But Content Chimera by default will summarize all the long tail items into an “OTHER”, which is a far simpler graph to dive into.
Dates, numbers, and auto-binning¶
In general we are looking for patterns. We specifically do not want to devolve to charts with tons of bars, which is the default view that normal charting tools will provide. For instance, here is a chart (for another site) where we set “Distribution of” to the date and set the bars to 20 (a maximum of 20 bars):
We did not tell it to group by years (of course the actual dates are year/month/date). It happened automatically.
When we set it to a maximum of a thousand we get this (grouped by month):
For binning by date to work, the field must be stored as a date. Right now this happens automatically in the date field (pulling from the meta tags, if they are set), but this date is often more of a system date (when it was last cached or something like that). You can also scrape off dates (which the above example used), in which case you have to indicate you are scraping a date for the binning to happen correctly.
This will also happen for numbers (to be more precise, integers) — this is looking at the maximum depth of the content (this site has extremely deep content!):
Fundamentally, if there are enough bars to accommodate the actual values, then Content Chimera will not bin. If they won’t fit, then it will bin.
As with many places in Content Chimera, access the advanced settings for charting via the gear icon. In this case, the gear icon is next to the chart pulldown (these are the bar chart options):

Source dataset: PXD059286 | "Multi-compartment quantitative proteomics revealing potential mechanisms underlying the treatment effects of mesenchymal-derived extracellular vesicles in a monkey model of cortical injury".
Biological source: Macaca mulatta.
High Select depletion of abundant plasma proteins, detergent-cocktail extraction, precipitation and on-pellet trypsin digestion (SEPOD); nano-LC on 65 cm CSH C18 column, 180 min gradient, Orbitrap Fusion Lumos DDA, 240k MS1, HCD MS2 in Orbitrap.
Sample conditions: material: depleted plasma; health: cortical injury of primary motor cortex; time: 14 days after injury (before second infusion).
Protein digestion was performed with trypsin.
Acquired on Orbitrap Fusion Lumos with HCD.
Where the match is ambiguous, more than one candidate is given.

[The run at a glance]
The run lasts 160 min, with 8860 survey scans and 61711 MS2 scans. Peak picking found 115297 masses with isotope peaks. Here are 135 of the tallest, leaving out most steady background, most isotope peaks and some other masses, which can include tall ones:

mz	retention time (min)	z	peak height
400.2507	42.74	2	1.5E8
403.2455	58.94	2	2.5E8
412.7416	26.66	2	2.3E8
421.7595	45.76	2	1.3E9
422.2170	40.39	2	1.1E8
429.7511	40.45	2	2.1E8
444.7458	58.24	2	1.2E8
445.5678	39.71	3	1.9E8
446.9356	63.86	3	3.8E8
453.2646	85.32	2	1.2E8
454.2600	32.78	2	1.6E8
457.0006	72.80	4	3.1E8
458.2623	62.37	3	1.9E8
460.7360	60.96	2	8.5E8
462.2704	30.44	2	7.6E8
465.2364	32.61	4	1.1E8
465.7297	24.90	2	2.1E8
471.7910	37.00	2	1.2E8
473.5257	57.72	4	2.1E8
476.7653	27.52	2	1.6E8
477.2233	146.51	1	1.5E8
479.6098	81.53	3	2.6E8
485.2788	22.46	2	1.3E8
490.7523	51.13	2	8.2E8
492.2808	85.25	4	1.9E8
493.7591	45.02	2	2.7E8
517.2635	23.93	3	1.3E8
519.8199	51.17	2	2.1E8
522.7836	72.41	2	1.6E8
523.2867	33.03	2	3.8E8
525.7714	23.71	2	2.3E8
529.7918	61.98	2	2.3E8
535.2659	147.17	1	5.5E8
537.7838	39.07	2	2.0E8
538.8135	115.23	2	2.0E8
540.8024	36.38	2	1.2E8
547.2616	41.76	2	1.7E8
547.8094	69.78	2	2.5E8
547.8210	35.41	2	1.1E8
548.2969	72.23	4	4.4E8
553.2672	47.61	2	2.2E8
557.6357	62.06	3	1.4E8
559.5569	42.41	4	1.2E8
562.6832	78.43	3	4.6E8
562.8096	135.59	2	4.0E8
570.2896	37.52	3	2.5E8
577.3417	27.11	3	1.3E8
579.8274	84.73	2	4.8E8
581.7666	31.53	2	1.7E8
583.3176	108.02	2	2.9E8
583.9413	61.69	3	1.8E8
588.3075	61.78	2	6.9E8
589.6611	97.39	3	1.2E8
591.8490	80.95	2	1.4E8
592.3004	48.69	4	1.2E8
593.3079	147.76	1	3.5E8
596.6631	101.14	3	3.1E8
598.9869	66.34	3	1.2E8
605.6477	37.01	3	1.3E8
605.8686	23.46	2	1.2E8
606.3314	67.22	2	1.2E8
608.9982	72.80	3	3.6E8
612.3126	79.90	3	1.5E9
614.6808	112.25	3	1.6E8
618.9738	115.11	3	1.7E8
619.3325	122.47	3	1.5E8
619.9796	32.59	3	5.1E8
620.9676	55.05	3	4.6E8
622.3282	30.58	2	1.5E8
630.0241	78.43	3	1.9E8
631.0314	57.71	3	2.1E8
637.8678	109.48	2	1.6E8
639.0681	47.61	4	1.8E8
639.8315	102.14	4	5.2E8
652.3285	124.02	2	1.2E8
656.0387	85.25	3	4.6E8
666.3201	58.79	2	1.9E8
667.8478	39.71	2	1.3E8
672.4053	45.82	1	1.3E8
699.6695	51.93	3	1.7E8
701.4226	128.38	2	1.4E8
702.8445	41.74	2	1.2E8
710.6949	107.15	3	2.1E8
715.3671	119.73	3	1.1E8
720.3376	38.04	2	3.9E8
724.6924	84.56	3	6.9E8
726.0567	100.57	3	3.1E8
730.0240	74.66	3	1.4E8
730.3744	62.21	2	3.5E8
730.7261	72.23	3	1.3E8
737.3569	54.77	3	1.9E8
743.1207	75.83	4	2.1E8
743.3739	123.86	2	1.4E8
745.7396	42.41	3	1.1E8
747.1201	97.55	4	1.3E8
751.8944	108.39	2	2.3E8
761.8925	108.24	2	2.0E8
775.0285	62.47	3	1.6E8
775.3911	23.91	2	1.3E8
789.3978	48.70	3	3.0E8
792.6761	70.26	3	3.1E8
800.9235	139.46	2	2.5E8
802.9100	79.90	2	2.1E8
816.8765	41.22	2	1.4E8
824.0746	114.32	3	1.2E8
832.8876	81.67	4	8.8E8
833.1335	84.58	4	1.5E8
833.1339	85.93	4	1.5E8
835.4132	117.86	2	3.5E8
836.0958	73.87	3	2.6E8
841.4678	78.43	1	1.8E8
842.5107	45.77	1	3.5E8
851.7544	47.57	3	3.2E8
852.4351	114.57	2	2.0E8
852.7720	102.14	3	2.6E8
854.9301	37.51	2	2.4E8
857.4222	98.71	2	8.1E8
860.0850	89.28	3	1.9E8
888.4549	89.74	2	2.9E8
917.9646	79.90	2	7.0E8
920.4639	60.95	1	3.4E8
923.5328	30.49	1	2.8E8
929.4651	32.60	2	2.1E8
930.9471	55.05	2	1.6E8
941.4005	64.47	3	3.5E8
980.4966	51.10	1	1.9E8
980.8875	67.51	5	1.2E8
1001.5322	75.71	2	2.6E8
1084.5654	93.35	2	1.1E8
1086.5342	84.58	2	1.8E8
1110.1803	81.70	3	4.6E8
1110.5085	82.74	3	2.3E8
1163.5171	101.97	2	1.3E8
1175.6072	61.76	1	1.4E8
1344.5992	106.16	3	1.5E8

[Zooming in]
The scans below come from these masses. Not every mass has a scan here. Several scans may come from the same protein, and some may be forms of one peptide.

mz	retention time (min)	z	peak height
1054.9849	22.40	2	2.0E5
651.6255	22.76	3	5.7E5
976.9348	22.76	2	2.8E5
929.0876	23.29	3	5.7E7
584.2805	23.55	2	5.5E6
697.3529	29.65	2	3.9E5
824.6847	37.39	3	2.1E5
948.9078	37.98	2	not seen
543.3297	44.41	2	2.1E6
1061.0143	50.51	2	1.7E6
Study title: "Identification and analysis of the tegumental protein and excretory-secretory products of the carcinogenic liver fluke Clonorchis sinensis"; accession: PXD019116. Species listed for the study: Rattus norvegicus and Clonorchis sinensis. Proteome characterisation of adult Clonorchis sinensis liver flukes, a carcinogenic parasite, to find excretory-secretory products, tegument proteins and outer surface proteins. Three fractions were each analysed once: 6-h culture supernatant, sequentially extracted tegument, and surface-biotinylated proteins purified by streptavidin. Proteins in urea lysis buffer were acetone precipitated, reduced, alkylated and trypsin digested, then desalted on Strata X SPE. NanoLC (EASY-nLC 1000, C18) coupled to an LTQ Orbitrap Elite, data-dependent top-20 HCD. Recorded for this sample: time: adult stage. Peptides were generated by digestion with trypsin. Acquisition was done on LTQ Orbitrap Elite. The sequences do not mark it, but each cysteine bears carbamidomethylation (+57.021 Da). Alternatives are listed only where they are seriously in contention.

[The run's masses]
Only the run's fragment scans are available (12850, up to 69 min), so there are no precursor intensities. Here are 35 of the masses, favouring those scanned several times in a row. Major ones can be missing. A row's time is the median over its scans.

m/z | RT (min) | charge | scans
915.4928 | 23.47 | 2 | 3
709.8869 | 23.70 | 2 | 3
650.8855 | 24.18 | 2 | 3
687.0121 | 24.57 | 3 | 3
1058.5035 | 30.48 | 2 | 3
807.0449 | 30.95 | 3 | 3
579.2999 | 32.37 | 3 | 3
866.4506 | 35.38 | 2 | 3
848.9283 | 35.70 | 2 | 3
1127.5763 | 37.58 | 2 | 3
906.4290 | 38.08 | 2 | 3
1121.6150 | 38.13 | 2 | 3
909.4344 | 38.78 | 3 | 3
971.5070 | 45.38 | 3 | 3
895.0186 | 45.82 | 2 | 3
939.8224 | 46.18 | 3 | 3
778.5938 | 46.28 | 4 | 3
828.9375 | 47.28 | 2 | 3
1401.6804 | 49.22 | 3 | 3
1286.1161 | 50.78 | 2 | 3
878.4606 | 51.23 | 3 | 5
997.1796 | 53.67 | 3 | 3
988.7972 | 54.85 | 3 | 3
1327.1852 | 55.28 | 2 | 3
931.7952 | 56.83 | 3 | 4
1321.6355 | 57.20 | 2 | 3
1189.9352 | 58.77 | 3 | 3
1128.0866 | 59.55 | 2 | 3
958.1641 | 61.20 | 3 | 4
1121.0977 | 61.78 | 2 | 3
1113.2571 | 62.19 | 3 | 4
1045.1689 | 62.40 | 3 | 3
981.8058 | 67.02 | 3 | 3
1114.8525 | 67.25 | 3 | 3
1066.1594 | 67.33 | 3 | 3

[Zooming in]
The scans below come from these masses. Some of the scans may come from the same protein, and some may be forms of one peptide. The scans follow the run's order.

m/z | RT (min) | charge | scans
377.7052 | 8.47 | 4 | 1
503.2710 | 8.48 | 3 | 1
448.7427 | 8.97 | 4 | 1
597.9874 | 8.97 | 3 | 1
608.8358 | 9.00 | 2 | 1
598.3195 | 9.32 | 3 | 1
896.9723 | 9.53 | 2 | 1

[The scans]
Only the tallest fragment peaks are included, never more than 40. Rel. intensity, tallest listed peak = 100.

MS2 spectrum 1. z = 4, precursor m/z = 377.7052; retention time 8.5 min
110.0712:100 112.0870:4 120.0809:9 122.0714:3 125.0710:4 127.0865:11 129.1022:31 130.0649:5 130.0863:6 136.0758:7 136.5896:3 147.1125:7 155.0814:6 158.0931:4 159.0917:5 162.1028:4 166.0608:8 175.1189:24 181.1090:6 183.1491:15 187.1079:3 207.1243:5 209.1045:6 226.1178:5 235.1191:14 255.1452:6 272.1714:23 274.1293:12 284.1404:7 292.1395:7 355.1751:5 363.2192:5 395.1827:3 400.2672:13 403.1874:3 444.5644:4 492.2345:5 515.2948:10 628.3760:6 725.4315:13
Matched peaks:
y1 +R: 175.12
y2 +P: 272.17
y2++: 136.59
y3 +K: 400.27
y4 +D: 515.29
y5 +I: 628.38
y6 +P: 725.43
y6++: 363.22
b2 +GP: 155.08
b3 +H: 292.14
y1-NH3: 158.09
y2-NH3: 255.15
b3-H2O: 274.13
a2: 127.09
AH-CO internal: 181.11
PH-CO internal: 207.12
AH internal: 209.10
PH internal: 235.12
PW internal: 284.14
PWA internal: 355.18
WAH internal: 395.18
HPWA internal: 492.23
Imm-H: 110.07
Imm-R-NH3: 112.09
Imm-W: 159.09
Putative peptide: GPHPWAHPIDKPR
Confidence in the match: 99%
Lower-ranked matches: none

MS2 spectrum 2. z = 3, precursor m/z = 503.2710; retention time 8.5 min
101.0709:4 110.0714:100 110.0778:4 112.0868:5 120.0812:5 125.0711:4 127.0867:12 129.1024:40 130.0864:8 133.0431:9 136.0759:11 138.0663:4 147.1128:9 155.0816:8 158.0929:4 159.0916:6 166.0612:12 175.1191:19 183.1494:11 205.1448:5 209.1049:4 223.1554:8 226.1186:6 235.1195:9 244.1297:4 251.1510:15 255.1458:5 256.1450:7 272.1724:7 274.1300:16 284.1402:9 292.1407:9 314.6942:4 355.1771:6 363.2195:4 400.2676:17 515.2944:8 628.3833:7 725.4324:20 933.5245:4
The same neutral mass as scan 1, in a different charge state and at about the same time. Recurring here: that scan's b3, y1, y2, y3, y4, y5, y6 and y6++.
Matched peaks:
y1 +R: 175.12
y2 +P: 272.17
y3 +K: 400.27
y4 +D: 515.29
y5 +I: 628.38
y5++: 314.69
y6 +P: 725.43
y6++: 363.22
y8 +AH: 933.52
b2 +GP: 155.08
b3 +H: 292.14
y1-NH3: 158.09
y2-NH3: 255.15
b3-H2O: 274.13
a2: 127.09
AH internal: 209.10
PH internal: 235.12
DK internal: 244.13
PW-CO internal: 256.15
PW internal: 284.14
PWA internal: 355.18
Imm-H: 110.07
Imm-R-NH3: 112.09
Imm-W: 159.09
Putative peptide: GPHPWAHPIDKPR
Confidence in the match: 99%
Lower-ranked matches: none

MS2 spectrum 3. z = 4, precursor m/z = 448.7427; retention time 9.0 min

You will then see the charting options:
Note that the labels and options will change based on the chart type. For example, these are the scatter chart options:
In general, the tool attempts to carry over settings from one chart type to another as you explore methods of best expressing the point you are trying to make or understand about the content.
This is a description of each option for charting (the description is for bar charts — for treemaps, see the section above):
Distribution of. This is the primary field that we are charting in the default bar chart.
Two-way arrow. This is to switch “Distribution of” and “Color” fields.
Color. How bars will be segmented and colored.
Filter. How to filter the chart (what content to include in the chart).
Group. How to group the bars.
Bars. How many bars there are.
Size. The default is the count (of de-duplicated assets). There are two components of sizing: the aggregate function (sum and average are the options) and the field that’s being used for the numeric value. For instance, you could chart size by word count or pageviews. It just needs to be a number.
Switch chart type. Switch between bar and treemap.
Text size (treemap only). Change the text size.
Reset chart. Go back to all defaults (folder1, bar chart, ten bars).
Switch orientation. Switch between the bars being horizontal and vertical.
Search URL. This isn’t actually a graphing thing, but sometimes you want to see what Content Chimera has captured for a particular URL.
Download CSV. Download a CSV that represents what is being graphed (not the raw data, but a summary view roughly correlating with what is visually represented).
Full Screen. Show just the graph on you full screen (there is an unresolved issue when you have monitors of different dimensions and pixel densities, so you may not get absolute full screen).